Resolution of DNA adduct formation at the nucleotide level and correlation with site specific propensity to mutation
2014-12-15T10:42:01Z (GMT) by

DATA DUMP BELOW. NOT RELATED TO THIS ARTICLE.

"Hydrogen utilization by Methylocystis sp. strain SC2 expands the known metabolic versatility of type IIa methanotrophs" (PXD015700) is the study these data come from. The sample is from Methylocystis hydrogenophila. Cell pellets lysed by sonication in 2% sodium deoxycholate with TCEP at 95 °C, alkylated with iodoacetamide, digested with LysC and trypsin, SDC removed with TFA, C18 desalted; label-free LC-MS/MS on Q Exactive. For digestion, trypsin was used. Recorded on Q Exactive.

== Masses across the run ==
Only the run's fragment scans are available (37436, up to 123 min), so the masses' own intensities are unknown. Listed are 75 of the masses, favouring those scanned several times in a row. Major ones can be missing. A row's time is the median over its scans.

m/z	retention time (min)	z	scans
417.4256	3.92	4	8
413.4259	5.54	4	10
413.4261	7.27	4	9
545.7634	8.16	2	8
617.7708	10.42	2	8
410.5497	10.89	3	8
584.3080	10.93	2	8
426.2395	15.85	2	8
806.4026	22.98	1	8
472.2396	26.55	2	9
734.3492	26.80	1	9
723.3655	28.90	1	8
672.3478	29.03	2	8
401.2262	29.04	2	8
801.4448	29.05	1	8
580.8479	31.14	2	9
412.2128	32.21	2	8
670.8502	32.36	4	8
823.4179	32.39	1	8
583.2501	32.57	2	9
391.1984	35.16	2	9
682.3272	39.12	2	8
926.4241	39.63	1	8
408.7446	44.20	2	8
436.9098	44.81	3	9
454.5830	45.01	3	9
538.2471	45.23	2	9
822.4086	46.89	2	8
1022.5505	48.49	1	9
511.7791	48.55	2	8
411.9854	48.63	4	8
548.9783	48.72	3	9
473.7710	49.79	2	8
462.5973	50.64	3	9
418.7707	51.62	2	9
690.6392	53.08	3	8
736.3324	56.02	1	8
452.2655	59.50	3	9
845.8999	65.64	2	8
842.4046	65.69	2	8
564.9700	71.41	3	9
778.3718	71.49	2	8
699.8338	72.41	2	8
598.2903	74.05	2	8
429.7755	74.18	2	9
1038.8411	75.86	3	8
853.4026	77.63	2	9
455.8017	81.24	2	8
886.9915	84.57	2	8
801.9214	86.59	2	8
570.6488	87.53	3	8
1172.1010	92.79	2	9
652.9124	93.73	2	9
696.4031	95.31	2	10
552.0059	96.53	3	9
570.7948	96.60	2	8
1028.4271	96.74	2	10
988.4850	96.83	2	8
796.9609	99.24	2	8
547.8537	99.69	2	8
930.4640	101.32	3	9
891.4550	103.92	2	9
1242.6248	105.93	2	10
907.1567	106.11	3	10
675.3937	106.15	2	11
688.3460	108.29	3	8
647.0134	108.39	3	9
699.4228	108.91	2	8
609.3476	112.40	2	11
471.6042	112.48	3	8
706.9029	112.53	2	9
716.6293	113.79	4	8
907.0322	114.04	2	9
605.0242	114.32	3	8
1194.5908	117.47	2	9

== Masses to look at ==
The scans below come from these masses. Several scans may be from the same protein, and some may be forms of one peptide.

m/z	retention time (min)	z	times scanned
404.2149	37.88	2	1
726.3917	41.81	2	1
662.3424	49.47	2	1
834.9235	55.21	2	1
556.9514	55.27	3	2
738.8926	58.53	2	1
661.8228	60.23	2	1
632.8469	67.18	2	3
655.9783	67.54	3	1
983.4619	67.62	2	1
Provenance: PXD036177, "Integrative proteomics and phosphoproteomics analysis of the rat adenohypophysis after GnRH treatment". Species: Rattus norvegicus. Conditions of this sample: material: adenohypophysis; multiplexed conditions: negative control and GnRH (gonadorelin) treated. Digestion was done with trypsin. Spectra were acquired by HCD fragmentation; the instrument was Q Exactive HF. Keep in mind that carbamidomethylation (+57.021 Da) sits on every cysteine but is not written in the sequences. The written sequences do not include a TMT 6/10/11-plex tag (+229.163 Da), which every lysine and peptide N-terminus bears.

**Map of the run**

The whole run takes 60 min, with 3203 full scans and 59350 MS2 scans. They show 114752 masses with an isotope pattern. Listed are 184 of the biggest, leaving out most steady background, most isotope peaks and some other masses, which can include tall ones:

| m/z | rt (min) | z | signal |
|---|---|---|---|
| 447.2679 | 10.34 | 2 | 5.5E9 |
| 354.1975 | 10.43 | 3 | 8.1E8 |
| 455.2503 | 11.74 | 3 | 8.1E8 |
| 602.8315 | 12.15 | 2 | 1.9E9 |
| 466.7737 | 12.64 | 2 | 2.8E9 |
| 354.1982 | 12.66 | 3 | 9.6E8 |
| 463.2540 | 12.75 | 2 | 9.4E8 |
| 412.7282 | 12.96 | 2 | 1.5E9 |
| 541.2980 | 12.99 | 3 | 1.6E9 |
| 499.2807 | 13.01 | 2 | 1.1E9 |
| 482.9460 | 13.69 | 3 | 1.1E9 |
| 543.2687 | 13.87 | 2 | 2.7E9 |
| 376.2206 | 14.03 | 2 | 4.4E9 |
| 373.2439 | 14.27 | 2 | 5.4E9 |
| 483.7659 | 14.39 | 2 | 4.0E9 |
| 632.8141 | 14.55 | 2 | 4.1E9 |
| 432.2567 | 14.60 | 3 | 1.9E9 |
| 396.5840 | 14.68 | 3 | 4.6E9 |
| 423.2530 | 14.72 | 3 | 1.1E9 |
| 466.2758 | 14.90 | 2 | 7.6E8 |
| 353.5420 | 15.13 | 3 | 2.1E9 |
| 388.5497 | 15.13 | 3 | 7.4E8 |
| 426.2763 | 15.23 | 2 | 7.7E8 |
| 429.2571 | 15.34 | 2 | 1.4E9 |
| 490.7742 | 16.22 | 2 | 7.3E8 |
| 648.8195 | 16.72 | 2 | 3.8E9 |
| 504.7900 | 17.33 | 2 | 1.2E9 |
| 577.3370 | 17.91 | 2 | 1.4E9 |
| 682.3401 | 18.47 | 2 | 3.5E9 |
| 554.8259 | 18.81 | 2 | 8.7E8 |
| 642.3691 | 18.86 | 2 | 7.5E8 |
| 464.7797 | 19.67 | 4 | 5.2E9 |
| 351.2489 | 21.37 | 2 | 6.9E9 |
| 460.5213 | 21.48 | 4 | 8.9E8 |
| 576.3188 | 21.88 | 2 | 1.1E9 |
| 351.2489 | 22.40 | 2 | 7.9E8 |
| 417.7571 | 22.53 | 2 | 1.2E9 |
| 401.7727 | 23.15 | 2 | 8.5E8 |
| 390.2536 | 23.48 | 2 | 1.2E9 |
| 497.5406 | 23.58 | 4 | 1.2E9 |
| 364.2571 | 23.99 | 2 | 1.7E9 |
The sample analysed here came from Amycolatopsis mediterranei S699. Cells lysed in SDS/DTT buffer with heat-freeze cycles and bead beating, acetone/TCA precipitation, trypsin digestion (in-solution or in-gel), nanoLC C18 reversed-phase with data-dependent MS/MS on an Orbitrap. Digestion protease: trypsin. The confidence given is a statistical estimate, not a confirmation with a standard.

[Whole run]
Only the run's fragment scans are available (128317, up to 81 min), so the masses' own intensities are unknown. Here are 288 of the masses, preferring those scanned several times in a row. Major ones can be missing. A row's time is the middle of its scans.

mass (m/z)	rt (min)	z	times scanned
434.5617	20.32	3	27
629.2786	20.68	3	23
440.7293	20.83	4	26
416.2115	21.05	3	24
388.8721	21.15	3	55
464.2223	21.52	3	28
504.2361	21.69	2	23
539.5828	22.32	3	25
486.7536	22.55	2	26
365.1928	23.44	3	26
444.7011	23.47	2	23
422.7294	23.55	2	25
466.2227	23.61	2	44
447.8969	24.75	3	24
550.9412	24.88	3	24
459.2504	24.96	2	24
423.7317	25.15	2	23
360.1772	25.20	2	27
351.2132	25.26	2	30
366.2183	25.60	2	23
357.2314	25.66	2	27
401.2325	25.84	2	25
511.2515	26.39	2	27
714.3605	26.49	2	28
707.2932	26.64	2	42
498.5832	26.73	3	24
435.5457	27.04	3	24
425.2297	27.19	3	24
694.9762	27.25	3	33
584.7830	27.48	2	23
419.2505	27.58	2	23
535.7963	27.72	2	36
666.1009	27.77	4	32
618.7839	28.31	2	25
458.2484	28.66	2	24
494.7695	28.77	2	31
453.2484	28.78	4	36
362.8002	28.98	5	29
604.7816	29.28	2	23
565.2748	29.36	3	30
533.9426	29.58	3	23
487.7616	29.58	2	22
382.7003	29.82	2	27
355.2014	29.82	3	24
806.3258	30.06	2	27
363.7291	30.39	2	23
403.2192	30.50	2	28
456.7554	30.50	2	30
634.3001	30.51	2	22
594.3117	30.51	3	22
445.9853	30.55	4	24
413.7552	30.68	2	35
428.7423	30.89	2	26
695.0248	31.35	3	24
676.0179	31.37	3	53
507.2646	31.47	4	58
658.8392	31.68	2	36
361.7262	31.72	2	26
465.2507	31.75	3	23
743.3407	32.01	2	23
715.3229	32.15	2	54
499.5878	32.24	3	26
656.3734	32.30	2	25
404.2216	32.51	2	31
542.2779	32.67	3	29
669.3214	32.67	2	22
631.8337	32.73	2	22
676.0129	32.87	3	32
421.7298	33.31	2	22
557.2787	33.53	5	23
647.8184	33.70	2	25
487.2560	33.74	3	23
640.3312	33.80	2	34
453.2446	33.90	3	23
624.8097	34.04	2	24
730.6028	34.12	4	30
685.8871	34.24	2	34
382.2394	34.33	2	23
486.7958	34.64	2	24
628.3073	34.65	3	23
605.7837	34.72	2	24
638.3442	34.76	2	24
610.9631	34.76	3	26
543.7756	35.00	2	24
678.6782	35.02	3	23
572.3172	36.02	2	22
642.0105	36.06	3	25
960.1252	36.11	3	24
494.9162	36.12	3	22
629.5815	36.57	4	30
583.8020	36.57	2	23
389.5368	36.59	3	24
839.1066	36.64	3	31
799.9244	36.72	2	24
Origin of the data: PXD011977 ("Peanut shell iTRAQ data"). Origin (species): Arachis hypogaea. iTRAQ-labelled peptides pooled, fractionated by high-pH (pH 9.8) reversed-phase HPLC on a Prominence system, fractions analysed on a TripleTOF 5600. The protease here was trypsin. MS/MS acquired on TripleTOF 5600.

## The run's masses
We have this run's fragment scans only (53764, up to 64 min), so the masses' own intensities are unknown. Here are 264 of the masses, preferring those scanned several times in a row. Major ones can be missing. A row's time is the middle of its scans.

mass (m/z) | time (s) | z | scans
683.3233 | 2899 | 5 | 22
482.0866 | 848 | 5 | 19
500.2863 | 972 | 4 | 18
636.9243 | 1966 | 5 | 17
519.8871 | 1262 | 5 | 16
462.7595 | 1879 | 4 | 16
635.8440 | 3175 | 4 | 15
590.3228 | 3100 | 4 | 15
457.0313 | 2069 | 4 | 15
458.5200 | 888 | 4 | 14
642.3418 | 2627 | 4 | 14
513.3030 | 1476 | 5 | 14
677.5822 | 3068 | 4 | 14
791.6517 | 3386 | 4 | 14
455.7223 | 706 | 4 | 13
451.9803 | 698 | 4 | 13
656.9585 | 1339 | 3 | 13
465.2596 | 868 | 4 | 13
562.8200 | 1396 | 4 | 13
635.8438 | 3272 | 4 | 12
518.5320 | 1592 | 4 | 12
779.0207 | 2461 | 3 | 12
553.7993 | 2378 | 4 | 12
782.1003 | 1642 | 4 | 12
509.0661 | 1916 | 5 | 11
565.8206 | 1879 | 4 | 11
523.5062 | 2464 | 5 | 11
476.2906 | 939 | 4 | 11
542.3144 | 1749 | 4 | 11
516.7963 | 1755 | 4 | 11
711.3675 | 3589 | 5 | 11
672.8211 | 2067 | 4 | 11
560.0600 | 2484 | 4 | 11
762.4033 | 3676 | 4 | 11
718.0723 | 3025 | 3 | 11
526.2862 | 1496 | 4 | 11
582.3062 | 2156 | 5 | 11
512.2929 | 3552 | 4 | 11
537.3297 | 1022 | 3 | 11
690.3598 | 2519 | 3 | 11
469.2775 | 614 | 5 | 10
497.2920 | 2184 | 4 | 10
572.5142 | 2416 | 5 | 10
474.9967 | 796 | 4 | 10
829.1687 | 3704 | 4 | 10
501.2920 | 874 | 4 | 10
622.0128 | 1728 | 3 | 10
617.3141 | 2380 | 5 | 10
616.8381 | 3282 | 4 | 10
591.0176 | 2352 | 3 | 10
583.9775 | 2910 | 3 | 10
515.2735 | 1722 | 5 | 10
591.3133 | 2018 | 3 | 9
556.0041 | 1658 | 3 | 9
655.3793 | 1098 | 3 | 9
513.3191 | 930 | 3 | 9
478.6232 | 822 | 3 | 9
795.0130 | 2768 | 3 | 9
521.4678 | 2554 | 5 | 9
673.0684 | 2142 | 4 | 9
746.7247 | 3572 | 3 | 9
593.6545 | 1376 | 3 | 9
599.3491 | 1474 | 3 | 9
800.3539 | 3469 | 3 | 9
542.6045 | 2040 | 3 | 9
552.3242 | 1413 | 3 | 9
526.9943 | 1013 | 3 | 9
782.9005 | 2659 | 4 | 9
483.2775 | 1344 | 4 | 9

Tamoxifen, a non steroidal antioestrogen (Z-trans-1-[4-(dimethylaminoethoxy)phenyl]-1,2-diphenyl-1-butene), is widely used in the treatment of breast cancer, and is undergoing clinical evaluation as a chemopreventative in women thought to be at high risk of developing the disease. Tamoxifen is hepatocarcinogenic in rats, forming large numbers of tamoxifen DNA adducts when dosed over a period of time, but is inactive in standard genotoxicity tests. In this project I determined in vitro and in vivo DNA adduct formation at the nucleotide level from tamoxifen and selected metabolites. Sites of tamoxifen DNA adduct formation were mapped using the T4 DNA polymerase arrest and single stranded ligation assays. Following the reaction of plasmid DNA in vitro with -acetoxytamoxifen or horseradish peroxidase/H2O2 activated 4-hydroxytamoxifen, DNA adduct formation occurred predominantly on guanine. Preliminary studies in vivo also showed sites of tamoxifen DNA adduct formation on guanine with minor adduct formation on adenine. Plasmids reacted in vitro with activated 4-hydroxytamoxifen, were mutated 2 orders of magnitude more frequently than were plasmids reacted with -acetoxytamoxifen in E. coli. This occurred despite -acetoxytamoxifen forming a greater number of DNA adducts. The mutational hot spot in the bacterial lacI gene occurred in the region of the only adenine adduct for plasmids treated with activated 4-hydroxytamoxifen. These data indicated a lack of correlation between gross adduct number and mutagenic potential. This has implications for the interpretation of gross DNA adduct data.